Washington, DC – Today, the United States received from the European Union (EU) a request for consultations at the World Trade Organization challenging the imposition of U.S. antidumping and countervailing duties on Spanish olives.
The request grows out of an investigation where the U.S. Department of Commerce found that olives from Spain were unfairly dumped in the United States at rates ranging from 16.88 to 25.50 percent. The U.S. Department of Commerce also found that olives from Spain were unfairly subsidized at rates ranging from 7.52 to 27.02 percent.
The U.S. International Trade Commission (USITC) – an independent, bipartisan body – found that the U.S. olive industry was materially injured by unfairly traded Spanish imports. The USITC’s final determination includes evidence that Spanish producers engaged in significant price underselling during the period examined, particularly when import values were increasing, resulting in loss of market share to the most important sector for the U.S. industry. The USITC’s record also indicates that the actions of Spanish producers resulted in significant job losses and declines in profitability for the U.S. industry.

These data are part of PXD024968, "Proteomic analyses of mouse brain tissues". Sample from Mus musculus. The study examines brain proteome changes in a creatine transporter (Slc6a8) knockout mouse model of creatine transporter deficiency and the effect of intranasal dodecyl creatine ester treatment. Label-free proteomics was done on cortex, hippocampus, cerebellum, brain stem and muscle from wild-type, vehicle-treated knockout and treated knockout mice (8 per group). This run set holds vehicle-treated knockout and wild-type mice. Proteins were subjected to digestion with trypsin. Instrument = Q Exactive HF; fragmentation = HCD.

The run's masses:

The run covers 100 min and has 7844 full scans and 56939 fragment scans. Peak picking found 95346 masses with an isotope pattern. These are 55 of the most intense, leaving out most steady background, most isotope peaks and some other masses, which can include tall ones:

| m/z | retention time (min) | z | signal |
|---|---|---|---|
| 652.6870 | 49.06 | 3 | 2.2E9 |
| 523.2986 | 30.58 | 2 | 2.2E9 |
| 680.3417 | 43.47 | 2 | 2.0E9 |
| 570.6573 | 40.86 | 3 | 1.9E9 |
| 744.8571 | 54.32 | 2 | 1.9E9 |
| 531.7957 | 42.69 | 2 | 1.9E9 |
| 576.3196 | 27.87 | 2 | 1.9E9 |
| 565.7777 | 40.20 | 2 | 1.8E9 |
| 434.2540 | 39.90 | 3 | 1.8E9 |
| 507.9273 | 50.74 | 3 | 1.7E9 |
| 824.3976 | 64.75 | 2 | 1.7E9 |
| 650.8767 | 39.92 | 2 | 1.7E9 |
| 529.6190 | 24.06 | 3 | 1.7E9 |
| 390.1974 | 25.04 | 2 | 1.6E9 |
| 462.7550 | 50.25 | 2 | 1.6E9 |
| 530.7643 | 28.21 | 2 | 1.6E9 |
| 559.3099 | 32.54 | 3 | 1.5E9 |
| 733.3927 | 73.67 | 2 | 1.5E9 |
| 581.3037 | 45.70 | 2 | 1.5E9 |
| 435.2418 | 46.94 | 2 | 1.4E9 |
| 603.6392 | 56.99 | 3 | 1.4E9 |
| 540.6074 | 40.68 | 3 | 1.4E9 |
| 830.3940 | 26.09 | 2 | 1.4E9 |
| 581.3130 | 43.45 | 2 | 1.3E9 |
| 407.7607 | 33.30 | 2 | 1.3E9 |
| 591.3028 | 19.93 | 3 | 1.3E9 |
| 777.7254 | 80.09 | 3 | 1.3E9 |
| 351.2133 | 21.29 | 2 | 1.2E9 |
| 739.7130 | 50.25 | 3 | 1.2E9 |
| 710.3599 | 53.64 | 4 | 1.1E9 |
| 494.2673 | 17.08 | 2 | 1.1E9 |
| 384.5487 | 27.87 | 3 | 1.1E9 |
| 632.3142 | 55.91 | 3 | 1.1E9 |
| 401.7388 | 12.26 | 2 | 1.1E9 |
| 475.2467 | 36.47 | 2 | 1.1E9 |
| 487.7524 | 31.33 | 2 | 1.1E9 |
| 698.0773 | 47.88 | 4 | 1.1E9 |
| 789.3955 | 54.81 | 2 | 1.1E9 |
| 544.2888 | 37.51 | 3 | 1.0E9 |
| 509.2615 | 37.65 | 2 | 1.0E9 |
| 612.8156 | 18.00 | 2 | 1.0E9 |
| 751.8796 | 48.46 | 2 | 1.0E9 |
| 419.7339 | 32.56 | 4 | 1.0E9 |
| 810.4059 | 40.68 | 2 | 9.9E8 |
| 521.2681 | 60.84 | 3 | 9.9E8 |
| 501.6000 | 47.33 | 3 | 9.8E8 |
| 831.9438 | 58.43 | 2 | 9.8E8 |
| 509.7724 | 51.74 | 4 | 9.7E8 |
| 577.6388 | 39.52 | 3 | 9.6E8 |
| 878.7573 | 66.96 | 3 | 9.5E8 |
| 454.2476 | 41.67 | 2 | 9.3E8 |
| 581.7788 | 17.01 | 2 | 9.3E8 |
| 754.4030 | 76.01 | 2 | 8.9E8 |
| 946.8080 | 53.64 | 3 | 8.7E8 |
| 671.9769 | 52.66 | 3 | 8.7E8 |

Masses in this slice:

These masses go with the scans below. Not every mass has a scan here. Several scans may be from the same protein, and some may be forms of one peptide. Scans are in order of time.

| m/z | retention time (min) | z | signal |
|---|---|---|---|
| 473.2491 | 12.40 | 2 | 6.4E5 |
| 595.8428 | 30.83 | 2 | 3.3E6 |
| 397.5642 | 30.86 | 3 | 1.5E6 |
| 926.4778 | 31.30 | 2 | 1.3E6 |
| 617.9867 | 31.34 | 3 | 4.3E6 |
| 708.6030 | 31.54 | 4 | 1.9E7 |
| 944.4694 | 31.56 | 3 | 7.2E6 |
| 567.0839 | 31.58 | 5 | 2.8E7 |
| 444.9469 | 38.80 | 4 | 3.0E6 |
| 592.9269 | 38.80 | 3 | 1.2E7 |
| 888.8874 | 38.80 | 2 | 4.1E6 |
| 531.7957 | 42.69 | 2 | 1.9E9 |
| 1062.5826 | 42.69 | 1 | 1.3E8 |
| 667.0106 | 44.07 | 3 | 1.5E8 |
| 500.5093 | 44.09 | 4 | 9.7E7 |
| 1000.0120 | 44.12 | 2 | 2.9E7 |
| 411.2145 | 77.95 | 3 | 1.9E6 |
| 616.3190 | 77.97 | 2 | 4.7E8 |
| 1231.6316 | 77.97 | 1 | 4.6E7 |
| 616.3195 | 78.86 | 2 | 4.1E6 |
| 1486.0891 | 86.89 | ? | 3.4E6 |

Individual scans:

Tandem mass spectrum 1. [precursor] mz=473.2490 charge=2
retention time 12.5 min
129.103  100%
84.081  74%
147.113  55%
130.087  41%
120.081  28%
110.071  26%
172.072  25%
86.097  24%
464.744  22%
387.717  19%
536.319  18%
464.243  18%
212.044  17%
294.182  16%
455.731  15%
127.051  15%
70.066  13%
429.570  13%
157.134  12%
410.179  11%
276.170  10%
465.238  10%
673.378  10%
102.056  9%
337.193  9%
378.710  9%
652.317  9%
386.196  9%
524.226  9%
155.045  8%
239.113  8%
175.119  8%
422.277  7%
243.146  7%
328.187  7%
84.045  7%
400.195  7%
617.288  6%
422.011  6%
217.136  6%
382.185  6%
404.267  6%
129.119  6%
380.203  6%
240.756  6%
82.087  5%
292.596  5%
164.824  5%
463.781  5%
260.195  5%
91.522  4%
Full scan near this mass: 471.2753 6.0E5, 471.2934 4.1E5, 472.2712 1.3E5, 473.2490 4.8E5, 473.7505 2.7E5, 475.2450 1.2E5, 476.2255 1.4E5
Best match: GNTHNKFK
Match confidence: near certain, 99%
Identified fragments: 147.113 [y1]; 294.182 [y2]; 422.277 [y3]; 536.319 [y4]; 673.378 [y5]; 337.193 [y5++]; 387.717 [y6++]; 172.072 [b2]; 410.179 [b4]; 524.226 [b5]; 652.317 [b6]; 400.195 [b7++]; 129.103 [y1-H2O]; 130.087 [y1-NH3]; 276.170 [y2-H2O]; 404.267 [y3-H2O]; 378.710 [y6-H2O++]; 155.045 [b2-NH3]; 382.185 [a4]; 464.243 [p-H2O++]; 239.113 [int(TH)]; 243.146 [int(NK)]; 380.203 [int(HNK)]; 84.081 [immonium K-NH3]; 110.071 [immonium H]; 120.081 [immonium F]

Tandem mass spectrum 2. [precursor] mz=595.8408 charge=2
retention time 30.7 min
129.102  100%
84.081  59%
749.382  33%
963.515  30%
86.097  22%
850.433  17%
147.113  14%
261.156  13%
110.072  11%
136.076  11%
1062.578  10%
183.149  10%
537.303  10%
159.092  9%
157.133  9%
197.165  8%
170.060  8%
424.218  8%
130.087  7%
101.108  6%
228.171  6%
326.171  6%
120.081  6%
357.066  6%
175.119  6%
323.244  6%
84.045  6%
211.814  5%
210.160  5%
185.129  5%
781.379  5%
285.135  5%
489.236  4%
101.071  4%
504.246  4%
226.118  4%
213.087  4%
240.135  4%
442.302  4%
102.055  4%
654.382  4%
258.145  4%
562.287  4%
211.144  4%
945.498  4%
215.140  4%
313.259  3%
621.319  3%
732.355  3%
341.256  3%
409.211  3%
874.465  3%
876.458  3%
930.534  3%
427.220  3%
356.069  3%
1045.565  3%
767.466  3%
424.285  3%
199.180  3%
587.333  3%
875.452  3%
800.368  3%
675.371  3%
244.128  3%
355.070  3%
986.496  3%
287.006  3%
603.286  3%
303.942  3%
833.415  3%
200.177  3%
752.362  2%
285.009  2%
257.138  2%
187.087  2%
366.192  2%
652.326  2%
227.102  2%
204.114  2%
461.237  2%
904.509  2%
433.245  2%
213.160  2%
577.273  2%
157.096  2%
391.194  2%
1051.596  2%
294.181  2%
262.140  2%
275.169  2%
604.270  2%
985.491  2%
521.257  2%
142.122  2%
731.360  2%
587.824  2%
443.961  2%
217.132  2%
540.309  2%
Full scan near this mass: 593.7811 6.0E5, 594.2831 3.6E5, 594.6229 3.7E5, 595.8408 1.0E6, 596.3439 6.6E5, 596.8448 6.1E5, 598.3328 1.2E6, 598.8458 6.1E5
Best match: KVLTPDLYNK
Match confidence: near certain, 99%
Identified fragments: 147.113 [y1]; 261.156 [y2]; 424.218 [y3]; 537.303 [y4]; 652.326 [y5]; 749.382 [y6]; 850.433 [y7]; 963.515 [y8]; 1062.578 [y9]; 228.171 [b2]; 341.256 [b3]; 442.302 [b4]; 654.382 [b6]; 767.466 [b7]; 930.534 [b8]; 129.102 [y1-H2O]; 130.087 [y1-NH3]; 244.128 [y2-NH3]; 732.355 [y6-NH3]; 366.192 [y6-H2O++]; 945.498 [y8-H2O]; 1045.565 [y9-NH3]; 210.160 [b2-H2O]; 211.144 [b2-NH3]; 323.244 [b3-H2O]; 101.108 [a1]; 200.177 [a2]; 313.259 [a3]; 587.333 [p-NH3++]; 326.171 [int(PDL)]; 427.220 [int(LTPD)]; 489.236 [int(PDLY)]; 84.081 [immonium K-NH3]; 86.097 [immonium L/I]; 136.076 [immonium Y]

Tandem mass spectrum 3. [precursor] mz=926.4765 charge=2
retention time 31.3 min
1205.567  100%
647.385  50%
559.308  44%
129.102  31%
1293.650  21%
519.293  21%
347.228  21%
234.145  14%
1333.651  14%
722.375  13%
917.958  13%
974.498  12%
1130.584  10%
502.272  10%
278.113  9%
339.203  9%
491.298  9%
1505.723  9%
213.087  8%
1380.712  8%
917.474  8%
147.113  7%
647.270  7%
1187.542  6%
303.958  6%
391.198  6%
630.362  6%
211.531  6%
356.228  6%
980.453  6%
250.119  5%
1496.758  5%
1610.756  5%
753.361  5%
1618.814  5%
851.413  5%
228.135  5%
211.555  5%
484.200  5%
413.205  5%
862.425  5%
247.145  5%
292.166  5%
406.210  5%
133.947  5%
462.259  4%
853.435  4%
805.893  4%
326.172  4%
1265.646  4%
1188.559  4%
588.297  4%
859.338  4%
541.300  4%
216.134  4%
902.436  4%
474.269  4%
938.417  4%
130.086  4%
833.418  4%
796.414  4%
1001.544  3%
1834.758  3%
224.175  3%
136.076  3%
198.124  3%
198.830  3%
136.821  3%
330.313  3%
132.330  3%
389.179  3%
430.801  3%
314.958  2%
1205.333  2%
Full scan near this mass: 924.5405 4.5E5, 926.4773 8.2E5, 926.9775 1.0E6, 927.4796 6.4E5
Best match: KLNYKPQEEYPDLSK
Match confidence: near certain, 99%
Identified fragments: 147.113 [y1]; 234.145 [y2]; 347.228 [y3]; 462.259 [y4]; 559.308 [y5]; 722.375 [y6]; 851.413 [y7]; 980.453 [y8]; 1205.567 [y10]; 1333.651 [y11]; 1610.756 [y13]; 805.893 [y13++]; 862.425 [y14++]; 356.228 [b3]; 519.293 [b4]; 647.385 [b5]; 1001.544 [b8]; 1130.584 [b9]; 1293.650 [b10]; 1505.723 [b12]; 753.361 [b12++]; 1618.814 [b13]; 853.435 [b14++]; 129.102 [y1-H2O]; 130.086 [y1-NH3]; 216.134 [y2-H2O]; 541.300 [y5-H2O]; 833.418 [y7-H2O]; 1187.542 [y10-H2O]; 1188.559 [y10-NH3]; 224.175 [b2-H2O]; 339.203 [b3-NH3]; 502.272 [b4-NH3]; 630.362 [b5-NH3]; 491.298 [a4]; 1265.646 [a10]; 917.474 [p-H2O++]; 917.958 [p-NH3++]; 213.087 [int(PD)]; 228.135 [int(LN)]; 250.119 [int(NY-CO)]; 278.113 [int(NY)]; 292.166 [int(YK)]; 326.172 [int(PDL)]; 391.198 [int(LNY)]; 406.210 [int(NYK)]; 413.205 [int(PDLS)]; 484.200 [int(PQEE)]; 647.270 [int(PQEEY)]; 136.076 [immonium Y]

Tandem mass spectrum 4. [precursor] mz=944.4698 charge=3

In short, the EU is asking the WTO to intervene in a situation where U.S. producers suffered harm due to unfair trade. Responding to the EU’s filing, U.S. Trade Representative Robert Lighthizer said, “The purpose of the global trading system is to promote market-efficient outcomes that reward hard work and innovation. It would be unfortunate if the WTO were to encourage the type of unfair and market-distorting trade that was at issue in this case. We believe that the EU’s case is without merit, and we intend to fight it very aggressively.”